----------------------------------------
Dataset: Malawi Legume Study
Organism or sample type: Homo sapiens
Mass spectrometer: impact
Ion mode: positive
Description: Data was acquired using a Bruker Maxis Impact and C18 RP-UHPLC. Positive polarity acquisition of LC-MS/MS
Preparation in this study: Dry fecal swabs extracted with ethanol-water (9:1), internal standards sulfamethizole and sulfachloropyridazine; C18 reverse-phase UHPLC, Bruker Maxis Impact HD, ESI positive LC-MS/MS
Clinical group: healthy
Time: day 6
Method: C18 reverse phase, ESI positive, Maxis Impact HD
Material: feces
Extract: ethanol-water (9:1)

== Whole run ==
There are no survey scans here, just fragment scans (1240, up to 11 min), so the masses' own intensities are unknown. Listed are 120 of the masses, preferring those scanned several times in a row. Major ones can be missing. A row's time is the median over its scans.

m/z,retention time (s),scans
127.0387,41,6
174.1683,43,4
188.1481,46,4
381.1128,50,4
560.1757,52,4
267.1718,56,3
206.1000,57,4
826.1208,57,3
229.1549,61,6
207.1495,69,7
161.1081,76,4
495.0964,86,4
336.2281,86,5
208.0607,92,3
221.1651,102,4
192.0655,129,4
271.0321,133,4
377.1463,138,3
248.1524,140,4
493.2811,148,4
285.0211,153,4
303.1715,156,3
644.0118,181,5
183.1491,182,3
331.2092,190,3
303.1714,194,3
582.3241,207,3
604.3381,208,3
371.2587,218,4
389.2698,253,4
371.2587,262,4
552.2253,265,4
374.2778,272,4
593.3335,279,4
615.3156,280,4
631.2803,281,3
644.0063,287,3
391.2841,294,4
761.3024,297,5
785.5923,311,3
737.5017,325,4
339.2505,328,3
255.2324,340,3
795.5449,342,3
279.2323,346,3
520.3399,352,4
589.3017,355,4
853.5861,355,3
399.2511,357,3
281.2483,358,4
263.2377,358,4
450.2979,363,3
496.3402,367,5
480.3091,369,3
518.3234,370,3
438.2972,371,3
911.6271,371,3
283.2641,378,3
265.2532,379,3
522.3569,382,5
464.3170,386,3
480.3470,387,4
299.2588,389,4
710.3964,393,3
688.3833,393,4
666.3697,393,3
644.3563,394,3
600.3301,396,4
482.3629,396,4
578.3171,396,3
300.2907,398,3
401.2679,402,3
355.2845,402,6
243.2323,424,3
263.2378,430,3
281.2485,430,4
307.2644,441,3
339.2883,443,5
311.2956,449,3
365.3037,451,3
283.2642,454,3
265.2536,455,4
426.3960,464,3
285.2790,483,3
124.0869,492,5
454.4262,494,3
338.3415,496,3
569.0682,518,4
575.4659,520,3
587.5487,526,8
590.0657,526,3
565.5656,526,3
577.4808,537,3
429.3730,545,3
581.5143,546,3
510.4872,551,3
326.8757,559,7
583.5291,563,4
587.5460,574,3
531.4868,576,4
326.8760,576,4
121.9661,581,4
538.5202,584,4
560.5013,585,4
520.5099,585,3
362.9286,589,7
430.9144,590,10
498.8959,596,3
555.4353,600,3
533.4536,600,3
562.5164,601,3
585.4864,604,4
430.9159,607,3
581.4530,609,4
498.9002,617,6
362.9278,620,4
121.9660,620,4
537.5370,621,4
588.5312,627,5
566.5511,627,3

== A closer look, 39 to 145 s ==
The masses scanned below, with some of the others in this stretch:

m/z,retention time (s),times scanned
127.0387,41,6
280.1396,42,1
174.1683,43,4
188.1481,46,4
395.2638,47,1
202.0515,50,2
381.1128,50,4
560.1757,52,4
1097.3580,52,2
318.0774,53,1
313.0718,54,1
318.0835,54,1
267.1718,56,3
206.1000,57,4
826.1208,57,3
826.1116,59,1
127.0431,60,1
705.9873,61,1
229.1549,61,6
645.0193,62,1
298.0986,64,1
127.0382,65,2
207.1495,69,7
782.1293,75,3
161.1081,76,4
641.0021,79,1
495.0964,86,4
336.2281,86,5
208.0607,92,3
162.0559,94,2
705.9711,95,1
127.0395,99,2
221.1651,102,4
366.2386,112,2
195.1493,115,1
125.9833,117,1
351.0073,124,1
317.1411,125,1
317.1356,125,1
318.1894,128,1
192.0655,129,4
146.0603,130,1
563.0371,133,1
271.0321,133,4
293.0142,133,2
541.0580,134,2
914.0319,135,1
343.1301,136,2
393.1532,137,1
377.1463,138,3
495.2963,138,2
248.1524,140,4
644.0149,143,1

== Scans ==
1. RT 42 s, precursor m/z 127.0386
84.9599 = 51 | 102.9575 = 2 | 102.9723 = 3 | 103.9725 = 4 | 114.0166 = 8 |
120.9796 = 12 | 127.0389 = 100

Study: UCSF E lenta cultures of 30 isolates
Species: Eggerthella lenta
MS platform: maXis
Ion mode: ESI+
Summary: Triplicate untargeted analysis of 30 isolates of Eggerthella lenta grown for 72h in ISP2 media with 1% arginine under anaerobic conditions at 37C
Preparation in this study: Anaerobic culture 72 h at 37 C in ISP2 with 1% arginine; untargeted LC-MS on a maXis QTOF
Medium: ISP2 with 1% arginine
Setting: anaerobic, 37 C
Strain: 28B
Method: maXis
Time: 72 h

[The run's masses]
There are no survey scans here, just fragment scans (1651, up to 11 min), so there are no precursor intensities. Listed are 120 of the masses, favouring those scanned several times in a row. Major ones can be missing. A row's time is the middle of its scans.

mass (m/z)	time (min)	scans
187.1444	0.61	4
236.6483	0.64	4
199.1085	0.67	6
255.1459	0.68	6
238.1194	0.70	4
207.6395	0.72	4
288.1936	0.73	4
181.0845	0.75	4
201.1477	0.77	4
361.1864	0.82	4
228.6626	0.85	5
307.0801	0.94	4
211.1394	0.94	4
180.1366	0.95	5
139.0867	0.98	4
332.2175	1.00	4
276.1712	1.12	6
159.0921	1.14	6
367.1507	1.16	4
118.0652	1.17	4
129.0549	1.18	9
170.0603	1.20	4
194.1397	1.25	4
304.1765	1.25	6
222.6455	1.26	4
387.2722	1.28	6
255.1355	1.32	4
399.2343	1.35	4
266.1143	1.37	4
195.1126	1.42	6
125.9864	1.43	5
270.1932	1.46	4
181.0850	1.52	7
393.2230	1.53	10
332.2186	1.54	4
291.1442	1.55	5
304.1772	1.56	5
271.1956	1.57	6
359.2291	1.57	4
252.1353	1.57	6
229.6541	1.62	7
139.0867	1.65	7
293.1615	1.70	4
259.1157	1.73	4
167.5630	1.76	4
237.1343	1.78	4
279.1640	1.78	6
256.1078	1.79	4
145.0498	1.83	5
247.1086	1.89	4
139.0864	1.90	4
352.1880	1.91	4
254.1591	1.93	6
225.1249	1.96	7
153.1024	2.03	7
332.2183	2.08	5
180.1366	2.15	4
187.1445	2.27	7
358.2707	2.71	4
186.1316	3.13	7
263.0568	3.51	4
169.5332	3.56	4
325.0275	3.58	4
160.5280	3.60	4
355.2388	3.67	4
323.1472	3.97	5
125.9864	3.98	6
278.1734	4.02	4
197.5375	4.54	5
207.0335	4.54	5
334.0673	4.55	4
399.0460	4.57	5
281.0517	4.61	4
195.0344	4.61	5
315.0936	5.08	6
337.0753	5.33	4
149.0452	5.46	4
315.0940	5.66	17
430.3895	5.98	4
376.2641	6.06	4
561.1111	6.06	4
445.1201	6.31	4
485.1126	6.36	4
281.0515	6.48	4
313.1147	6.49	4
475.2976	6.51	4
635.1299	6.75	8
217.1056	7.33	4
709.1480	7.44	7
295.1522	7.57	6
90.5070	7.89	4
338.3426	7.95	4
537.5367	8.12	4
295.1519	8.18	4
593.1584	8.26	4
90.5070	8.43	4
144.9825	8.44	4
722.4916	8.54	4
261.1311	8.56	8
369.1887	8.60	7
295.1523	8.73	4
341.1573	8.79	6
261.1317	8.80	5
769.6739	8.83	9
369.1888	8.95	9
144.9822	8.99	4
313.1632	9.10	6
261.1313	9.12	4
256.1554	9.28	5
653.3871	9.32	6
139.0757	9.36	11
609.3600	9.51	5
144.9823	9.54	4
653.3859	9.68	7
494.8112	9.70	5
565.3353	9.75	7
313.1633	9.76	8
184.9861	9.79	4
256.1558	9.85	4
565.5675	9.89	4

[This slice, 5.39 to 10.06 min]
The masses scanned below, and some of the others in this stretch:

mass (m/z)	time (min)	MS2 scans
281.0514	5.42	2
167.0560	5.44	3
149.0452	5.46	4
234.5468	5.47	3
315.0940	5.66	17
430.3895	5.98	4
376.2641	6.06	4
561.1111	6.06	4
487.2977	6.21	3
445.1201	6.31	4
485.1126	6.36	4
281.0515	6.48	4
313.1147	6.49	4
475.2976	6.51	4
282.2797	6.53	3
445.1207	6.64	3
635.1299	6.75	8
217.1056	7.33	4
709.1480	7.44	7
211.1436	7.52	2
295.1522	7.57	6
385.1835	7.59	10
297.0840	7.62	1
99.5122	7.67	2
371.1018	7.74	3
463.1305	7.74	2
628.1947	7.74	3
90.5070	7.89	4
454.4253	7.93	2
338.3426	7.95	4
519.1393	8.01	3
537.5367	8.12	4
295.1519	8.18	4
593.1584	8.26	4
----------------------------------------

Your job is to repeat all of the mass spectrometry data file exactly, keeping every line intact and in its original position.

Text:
Dataset: Malawi Legume Study
Organism or sample type: Homo sapiens
Mass spectrometer: impact
Ion mode: positive
Description: Data was acquired using a Bruker Maxis Impact and C18 RP-UHPLC. Positive polarity acquisition of LC-MS/MS
Preparation in this study: Dry fecal swabs extracted with ethanol-water (9:1), internal standards sulfamethizole and sulfachloropyridazine; C18 reverse-phase UHPLC, Bruker Maxis Impact HD, ESI positive LC-MS/MS
Clinical group: healthy
Time: day 6
Method: C18 reverse phase, ESI positive, Maxis Impact HD
Material: feces
Extract: ethanol-water (9:1)

== Whole run ==
There are no survey scans here, just fragment scans (1240, up to 11 min), so the masses' own intensities are unknown. Listed are 120 of the masses, preferring those scanned several times in a row. Major ones can be missing. A row's time is the median over its scans.

m/z,retention time (s),scans
127.0387,41,6
174.1683,43,4
188.1481,46,4
381.1128,50,4
560.1757,52,4
267.1718,56,3
206.1000,57,4
826.1208,57,3
229.1549,61,6
207.1495,69,7
161.1081,76,4
495.0964,86,4
336.2281,86,5
208.0607,92,3
221.1651,102,4
192.0655,129,4
271.0321,133,4
377.1463,138,3
248.1524,140,4
493.2811,148,4
285.0211,153,4
303.1715,156,3
644.0118,181,5
183.1491,182,3
331.2092,190,3
303.1714,194,3
582.3241,207,3
604.3381,208,3
371.2587,218,4
389.2698,253,4
371.2587,262,4
552.2253,265,4
374.2778,272,4
593.3335,279,4
615.3156,280,4
631.2803,281,3
644.0063,287,3
391.2841,294,4
761.3024,297,5
785.5923,311,3
737.5017,325,4
339.2505,328,3
255.2324,340,3
795.5449,342,3
279.2323,346,3
520.3399,352,4
589.3017,355,4
853.5861,355,3
399.2511,357,3
281.2483,358,4
263.2377,358,4
450.2979,363,3
496.3402,367,5
480.3091,369,3
518.3234,370,3
438.2972,371,3
911.6271,371,3
283.2641,378,3
265.2532,379,3
522.3569,382,5
464.3170,386,3
480.3470,387,4
299.2588,389,4
710.3964,393,3
688.3833,393,4
666.3697,393,3
644.3563,394,3
600.3301,396,4
482.3629,396,4
578.3171,396,3
300.2907,398,3
401.2679,402,3
355.2845,402,6
243.2323,424,3
263.2378,430,3
281.2485,430,4
307.2644,441,3
339.2883,443,5
311.2956,449,3
365.3037,451,3
283.2642,454,3
265.2536,455,4
426.3960,464,3
285.2790,483,3
124.0869,492,5
454.4262,494,3
338.3415,496,3
569.0682,518,4
575.4659,520,3
587.5487,526,8
590.0657,526,3
565.5656,526,3
577.4808,537,3
429.3730,545,3
581.5143,546,3
510.4872,551,3
326.8757,559,7
583.5291,563,4
587.5460,574,3
531.4868,576,4
326.8760,576,4
121.9661,581,4
538.5202,584,4
560.5013,585,4
520.5099,585,3
362.9286,589,7
430.9144,590,10
498.8959,596,3
555.4353,600,3
533.4536,600,3
562.5164,601,3
585.4864,604,4
430.9159,607,3
581.4530,609,4
498.9002,617,6
362.9278,620,4
121.9660,620,4
537.5370,621,4
588.5312,627,5
566.5511,627,3

== A closer look, 39 to 145 s ==
The masses scanned below, with some of the others in this stretch:

m/z,retention time (s),times scanned
127.0387,41,6
280.1396,42,1
174.1683,43,4
188.1481,46,4
395.2638,47,1
202.0515,50,2
381.1128,50,4
560.1757,52,4
1097.3580,52,2
318.0774,53,1
313.0718,54,1
318.0835,54,1
267.1718,56,3
206.1000,57,4
826.1208,57,3
826.1116,59,1
127.0431,60,1
705.9873,61,1
229.1549,61,6
645.0193,62,1
298.0986,64,1
127.0382,65,2
207.1495,69,7
782.1293,75,3
161.1081,76,4
641.0021,79,1
495.0964,86,4
336.2281,86,5
208.0607,92,3
162.0559,94,2
705.9711,95,1
127.0395,99,2
221.1651,102,4
366.2386,112,2
195.1493,115,1
125.9833,117,1
351.0073,124,1
317.1411,125,1
317.1356,125,1
318.1894,128,1
192.0655,129,4
146.0603,130,1
563.0371,133,1
271.0321,133,4
293.0142,133,2
541.0580,134,2
914.0319,135,1
343.1301,136,2
393.1532,137,1
377.1463,138,3
495.2963,138,2
248.1524,140,4
644.0149,143,1

== Scans ==
1. RT 42 s, precursor m/z 127.0386
84.9599 = 51 | 102.9575 = 2 | 102.9723 = 3 | 103.9725 = 4 | 114.0166 = 8 |
120.9796 = 12 | 127.0389 = 100

Study: UCSF E lenta cultures of 30 isolates
Species: Eggerthella lenta
MS platform: maXis
Ion mode: ESI+
Summary: Triplicate untargeted analysis of 30 isolates of Eggerthella lenta grown for 72h in ISP2 media with 1% arginine under anaerobic conditions at 37C
Preparation in this study: Anaerobic culture 72 h at 37 C in ISP2 with 1% arginine; untargeted LC-MS on a maXis QTOF
Medium: ISP2 with 1% arginine
Setting: anaerobic, 37 C
Strain: 28B
Method: maXis
Time: 72 h

[The run's masses]
There are no survey scans here, just fragment scans (1651, up to 11 min), so there are no precursor intensities. Listed are 120 of the masses, favouring those scanned several times in a row. Major ones can be missing. A row's time is the middle of its scans.

mass (m/z)	time (min)	scans
187.1444	0.61	4
236.6483	0.64	4
199.1085	0.67	6
255.1459	0.68	6
238.1194	0.70	4
207.6395	0.72	4
288.1936	0.73	4
181.0845	0.75	4
201.1477	0.77	4
361.1864	0.82	4
228.6626	0.85	5
307.0801	0.94	4
211.1394	0.94	4
180.1366	0.95	5
139.0867	0.98	4
332.2175	1.00	4
276.1712	1.12	6
159.0921	1.14	6
367.1507	1.16	4
118.0652	1.17	4
129.0549	1.18	9
170.0603	1.20	4
194.1397	1.25	4
304.1765	1.25	6
222.6455	1.26	4
387.2722	1.28	6
255.1355	1.32	4
399.2343	1.35	4
266.1143	1.37	4
195.1126	1.42	6
125.9864	1.43	5
270.1932	1.46	4
181.0850	1.52	7
393.2230	1.53	10
332.2186	1.54	4
291.1442	1.55	5
304.1772	1.56	5
271.1956	1.57	6
359.2291	1.57	4
252.1353	1.57	6
229.6541	1.62	7
139.0867	1.65	7
293.1615	1.70	4
259.1157	1.73	4
167.5630	1.76	4
237.1343	1.78	4
279.1640	1.78	6
256.1078	1.79	4
145.0498	1.83	5
247.1086	1.89	4
139.0864	1.90	4
352.1880	1.91	4
254.1591	1.93	6
225.1249	1.96	7
153.1024	2.03	7
332.2183	2.08	5
180.1366	2.15	4
187.1445	2.27	7
358.2707	2.71	4
186.1316	3.13	7
263.0568	3.51	4
169.5332	3.56	4
325.0275	3.58	4
160.5280	3.60	4
355.2388	3.67	4
323.1472	3.97	5
125.9864	3.98	6
278.1734	4.02	4
197.5375	4.54	5
207.0335	4.54	5
334.0673	4.55	4
399.0460	4.57	5
281.0517	4.61	4
195.0344	4.61	5
315.0936	5.08	6
337.0753	5.33	4
149.0452	5.46	4
315.0940	5.66	17
430.3895	5.98	4
376.2641	6.06	4
561.1111	6.06	4
445.1201	6.31	4
485.1126	6.36	4
281.0515	6.48	4
313.1147	6.49	4
475.2976	6.51	4
635.1299	6.75	8
217.1056	7.33	4
709.1480	7.44	7
295.1522	7.57	6
90.5070	7.89	4
338.3426	7.95	4
537.5367	8.12	4
295.1519	8.18	4
593.1584	8.26	4
90.5070	8.43	4
144.9825	8.44	4
722.4916	8.54	4
261.1311	8.56	8
369.1887	8.60	7
295.1523	8.73	4
341.1573	8.79	6
261.1317	8.80	5
769.6739	8.83	9
369.1888	8.95	9
144.9822	8.99	4
313.1632	9.10	6
261.1313	9.12	4
256.1554	9.28	5
653.3871	9.32	6
139.0757	9.36	11
609.3600	9.51	5
144.9823	9.54	4
653.3859	9.68	7
494.8112	9.70	5
565.3353	9.75	7
313.1633	9.76	8
184.9861	9.79	4
256.1558	9.85	4
565.5675	9.89	4

[This slice, 5.39 to 10.06 min]
The masses scanned below, and some of the others in this stretch:

mass (m/z)	time (min)	MS2 scans
281.0514	5.42	2
167.0560	5.44	3
149.0452	5.46	4
234.5468	5.47	3
315.0940	5.66	17
430.3895	5.98	4
376.2641	6.06	4
561.1111	6.06	4
487.2977	6.21	3
445.1201	6.31	4
485.1126	6.36	4
281.0515	6.48	4
313.1147	6.49	4
475.2976	6.51	4
282.2797	6.53	3
445.1207	6.64	3
635.1299	6.75	8
217.1056	7.33	4
709.1480	7.44	7
211.1436	7.52	2
295.1522	7.57	6
385.1835	7.59	10
297.0840	7.62	1
99.5122	7.67	2
371.1018	7.74	3
463.1305	7.74	2
628.1947	7.74	3
90.5070	7.89	4
454.4253	7.93	2
338.3426	7.95	4
519.1393	8.01	3
537.5367	8.12	4
295.1519	8.18	4
593.1584	8.26	4